The surface area of a sphere is A=4pi r^2,
and the charge density on the sphere surface is q/A.
E=charge density on the sphere surface/e.(where e denotes permittivity)
This formula is true in sphere,but is it also true in two parallel plates?
Why?Please explain it.Is this formula hold for any shape?
Why don't we directly use E=q/4pi e r^2 instead of Gauss's law to prove that E-field inside a conductor is zero?I think by E=q/4pi e r^2,inside the sphere,q=0,then E=0.
What wrong with my concept?
In the case of two parallel plates,
The book claim that,
E=potential difference/separation between two plates
In the second line,why is the minus sign disappear?
One more question:
How to prove the E-field between two parallel plates is constant instead of just looking at the field line?
1.So,what area should be took?Which E-field should be took?both the 2 plates of what?Could you show the proof?
3.In E=V/d,is that V(potential different) means the work done for a positive charge to bring from negative plate to positive plate?
- 天同Lv 71 decade agoFavorite Answer
1. Certainly, the formula you mentioned is not generally true. It is valid for a sphere and a parallel plate arrangement because the charge distribution on these devices is uniform. For non-uniform distribution of charges over the surface of an object, the electric field intensity on the surface varies with location. You need to do the integration of the field intensity with different unit areas over the entire object surface.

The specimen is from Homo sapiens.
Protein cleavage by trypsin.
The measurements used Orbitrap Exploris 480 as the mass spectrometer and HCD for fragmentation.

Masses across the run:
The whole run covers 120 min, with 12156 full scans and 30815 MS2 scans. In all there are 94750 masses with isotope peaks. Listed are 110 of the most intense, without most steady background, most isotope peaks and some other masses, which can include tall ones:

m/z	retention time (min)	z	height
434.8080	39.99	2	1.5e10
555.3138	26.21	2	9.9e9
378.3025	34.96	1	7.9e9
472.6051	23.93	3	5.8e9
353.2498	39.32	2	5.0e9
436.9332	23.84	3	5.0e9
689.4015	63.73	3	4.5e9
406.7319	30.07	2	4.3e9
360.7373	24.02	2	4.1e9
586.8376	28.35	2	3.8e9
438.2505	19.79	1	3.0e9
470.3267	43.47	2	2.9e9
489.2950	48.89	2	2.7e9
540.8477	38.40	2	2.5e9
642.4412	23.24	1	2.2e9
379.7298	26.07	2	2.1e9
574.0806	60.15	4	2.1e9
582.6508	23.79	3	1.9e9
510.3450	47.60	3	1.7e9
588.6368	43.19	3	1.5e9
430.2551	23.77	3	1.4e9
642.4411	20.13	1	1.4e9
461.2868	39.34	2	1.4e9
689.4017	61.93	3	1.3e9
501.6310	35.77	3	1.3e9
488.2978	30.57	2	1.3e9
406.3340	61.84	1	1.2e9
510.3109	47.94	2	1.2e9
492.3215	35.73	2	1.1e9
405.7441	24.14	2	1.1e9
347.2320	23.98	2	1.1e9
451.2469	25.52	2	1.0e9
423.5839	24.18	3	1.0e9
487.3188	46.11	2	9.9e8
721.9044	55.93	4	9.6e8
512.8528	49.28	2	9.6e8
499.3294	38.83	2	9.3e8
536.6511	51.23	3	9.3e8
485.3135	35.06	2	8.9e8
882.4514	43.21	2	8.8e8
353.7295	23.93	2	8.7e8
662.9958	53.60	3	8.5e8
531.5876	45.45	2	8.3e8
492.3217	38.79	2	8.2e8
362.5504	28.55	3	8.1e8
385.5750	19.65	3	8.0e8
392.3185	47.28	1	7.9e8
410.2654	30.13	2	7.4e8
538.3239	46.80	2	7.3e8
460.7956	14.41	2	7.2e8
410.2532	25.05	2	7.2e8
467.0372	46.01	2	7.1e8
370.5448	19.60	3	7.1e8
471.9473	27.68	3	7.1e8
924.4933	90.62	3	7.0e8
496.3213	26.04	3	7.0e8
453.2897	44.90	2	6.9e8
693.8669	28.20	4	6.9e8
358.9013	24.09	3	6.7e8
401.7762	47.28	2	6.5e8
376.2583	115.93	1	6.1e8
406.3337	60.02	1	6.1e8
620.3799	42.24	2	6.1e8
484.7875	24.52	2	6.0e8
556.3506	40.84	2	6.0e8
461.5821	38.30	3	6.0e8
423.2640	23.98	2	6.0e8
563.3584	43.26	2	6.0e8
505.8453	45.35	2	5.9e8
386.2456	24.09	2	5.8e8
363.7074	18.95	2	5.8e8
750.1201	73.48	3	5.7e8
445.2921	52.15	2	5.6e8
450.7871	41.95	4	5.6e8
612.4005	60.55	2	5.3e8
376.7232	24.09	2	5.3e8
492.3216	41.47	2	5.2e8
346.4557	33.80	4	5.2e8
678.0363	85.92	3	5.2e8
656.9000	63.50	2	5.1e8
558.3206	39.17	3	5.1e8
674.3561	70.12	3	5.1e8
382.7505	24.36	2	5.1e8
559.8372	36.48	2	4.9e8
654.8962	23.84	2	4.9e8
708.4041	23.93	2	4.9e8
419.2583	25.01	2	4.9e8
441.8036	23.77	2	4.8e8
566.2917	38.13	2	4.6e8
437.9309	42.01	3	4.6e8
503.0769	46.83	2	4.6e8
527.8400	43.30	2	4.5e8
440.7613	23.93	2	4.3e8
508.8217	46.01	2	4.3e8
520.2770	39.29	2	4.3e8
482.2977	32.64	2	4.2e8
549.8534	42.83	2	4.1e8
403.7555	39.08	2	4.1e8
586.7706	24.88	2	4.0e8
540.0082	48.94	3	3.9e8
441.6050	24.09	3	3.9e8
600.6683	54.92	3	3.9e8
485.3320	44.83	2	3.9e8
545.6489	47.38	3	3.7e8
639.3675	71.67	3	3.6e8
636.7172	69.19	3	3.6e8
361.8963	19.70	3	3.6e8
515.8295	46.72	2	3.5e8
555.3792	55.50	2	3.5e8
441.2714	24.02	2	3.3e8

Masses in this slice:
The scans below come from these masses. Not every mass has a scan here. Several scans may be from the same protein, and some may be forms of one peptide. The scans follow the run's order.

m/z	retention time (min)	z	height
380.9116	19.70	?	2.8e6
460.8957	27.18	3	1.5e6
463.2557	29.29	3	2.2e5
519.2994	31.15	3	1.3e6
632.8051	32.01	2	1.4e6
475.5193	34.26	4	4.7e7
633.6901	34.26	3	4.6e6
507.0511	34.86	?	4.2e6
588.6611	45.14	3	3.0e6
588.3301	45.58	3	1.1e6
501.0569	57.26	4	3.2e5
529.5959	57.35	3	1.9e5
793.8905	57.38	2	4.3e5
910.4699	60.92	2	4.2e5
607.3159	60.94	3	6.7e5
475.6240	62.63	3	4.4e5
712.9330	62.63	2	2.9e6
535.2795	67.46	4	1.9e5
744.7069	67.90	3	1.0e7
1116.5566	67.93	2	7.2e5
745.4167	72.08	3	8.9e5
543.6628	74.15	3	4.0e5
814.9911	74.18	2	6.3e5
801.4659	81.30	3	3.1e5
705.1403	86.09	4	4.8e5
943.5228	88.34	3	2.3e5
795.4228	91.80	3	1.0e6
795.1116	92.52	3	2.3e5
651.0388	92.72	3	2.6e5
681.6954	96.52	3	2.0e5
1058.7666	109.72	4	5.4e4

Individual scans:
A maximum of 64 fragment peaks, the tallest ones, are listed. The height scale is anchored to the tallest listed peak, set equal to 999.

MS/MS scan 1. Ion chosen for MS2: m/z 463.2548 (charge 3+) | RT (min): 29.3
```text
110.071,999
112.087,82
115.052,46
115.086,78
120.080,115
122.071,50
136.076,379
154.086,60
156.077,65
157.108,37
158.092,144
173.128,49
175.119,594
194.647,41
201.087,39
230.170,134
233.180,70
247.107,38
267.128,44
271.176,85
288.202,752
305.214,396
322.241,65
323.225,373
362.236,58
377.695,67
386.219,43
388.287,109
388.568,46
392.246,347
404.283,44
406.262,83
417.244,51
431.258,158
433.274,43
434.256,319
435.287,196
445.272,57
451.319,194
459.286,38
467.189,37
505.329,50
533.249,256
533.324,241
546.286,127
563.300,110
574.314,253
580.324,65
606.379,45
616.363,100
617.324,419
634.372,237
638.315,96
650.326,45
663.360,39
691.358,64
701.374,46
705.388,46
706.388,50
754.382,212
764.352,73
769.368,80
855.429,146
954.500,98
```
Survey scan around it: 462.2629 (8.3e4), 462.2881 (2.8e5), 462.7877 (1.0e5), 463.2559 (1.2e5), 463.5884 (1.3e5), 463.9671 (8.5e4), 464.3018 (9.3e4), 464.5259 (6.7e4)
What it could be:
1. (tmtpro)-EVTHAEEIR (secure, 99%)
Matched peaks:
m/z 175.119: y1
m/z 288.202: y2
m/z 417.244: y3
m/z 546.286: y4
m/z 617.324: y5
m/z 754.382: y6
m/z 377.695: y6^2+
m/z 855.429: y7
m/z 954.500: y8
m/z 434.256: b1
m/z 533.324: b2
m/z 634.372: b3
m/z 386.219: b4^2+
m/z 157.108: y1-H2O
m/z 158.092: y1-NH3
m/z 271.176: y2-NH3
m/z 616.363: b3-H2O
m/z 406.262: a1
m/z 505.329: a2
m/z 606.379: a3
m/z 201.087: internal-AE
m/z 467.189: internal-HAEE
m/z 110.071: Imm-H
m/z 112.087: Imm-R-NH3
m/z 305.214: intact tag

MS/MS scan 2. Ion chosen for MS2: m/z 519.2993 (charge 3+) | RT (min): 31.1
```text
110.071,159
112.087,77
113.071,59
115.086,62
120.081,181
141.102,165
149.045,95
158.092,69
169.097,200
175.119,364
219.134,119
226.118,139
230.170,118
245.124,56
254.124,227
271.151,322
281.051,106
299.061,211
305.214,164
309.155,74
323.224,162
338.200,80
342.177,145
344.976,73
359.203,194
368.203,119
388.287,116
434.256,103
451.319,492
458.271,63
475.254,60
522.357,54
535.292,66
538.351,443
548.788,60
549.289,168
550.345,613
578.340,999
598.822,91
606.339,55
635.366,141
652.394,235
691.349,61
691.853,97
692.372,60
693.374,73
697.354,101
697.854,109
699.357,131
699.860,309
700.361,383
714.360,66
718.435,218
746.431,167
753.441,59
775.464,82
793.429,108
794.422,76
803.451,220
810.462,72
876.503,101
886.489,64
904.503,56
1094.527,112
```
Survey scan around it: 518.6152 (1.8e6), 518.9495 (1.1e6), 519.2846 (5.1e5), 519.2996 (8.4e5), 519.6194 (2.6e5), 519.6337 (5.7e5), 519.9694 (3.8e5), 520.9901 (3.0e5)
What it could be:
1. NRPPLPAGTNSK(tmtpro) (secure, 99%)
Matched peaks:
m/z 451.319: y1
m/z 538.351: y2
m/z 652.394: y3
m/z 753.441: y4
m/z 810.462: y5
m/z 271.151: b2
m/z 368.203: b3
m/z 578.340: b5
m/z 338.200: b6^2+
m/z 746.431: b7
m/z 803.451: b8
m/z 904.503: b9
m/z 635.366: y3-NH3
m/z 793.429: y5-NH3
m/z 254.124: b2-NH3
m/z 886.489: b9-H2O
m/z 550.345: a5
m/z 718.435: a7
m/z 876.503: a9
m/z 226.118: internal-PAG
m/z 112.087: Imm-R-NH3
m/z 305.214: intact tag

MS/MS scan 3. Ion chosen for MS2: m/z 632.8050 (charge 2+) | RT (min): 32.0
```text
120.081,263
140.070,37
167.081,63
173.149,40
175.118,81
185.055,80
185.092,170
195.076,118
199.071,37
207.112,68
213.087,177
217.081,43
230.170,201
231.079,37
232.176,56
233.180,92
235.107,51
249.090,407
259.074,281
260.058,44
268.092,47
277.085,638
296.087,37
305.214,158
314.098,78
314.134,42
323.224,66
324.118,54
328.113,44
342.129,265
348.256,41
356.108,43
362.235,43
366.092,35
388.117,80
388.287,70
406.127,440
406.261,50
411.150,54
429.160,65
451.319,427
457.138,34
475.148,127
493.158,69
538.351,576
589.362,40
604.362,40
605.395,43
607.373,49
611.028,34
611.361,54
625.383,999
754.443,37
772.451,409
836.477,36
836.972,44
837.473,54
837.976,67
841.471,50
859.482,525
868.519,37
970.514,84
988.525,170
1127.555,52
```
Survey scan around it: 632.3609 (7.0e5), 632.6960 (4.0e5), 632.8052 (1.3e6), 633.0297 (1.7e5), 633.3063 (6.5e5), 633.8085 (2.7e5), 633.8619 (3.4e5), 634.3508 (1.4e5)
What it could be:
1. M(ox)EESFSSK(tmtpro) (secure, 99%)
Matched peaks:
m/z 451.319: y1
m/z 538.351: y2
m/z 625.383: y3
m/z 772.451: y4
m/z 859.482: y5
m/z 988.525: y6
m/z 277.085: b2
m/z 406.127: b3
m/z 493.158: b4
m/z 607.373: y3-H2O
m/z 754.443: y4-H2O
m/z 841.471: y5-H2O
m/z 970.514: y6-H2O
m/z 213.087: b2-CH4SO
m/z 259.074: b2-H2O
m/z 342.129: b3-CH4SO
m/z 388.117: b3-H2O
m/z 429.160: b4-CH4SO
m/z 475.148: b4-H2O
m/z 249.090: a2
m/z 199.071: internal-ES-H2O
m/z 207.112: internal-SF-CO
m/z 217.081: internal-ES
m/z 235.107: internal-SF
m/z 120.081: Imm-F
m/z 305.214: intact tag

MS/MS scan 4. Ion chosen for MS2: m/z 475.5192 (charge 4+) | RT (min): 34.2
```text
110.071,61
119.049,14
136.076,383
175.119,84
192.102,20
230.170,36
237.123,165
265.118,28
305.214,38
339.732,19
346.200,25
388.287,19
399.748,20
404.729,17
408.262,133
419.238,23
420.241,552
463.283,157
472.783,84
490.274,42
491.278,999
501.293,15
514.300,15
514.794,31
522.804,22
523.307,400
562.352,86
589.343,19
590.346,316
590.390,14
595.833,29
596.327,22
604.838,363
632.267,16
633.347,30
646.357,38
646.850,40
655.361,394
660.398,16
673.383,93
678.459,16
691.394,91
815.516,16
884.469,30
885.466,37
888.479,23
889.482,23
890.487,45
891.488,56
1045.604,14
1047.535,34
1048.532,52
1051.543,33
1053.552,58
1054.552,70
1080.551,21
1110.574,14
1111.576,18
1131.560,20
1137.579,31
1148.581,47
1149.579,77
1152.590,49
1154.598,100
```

2. The equation E = q/4.pi.e.r^2 gives the value of electric field intensity E outside a charged spherical conductor, i.e. for r > radius of sphere. In fact, the contradiction of results (q =/= 0 coul on sphere, but E = 0 v/m inside sphere) illustrates that the equation cannot be applied.
3. The negative sign (not minus sign) indicates that the potential decreases along the direction of the field lines.
In the parallel plate arrangement, if we go along the field lines from the positive plate, say of potential Vp, to the negative plate, say of potential Vn, the electric field intensity E is given by,
E = - (Vn - Vp)/d, where d is the plate separation
i.e. E = (Vp - Vn)/d
since Vp > Vn, the quantity (Vp - Vn)/d is positive.
Q: How to prove the E-field between two parallel plates is constant instead of just looking at the field line?
It is simply that the charge distribution on any one of the plates is uniform in view of the plates are flat pieces of conductor. You cannot differentiate physically an unit are on one part of the plate with those on other parts.
- 1 decade ago
Would you mind to show the step?
2010-02-04 00:03:20 補充：
OK.Thank you!Actually,I am a F.6 student.
- Prof. PhysicsLv 71 decade ago
For Q.1, you have to use Gauss' Law
2010-02-04 00:01:13 補充：
Are you a high school student or a university student?
You may consult some university Physics textbook. Anyone will do.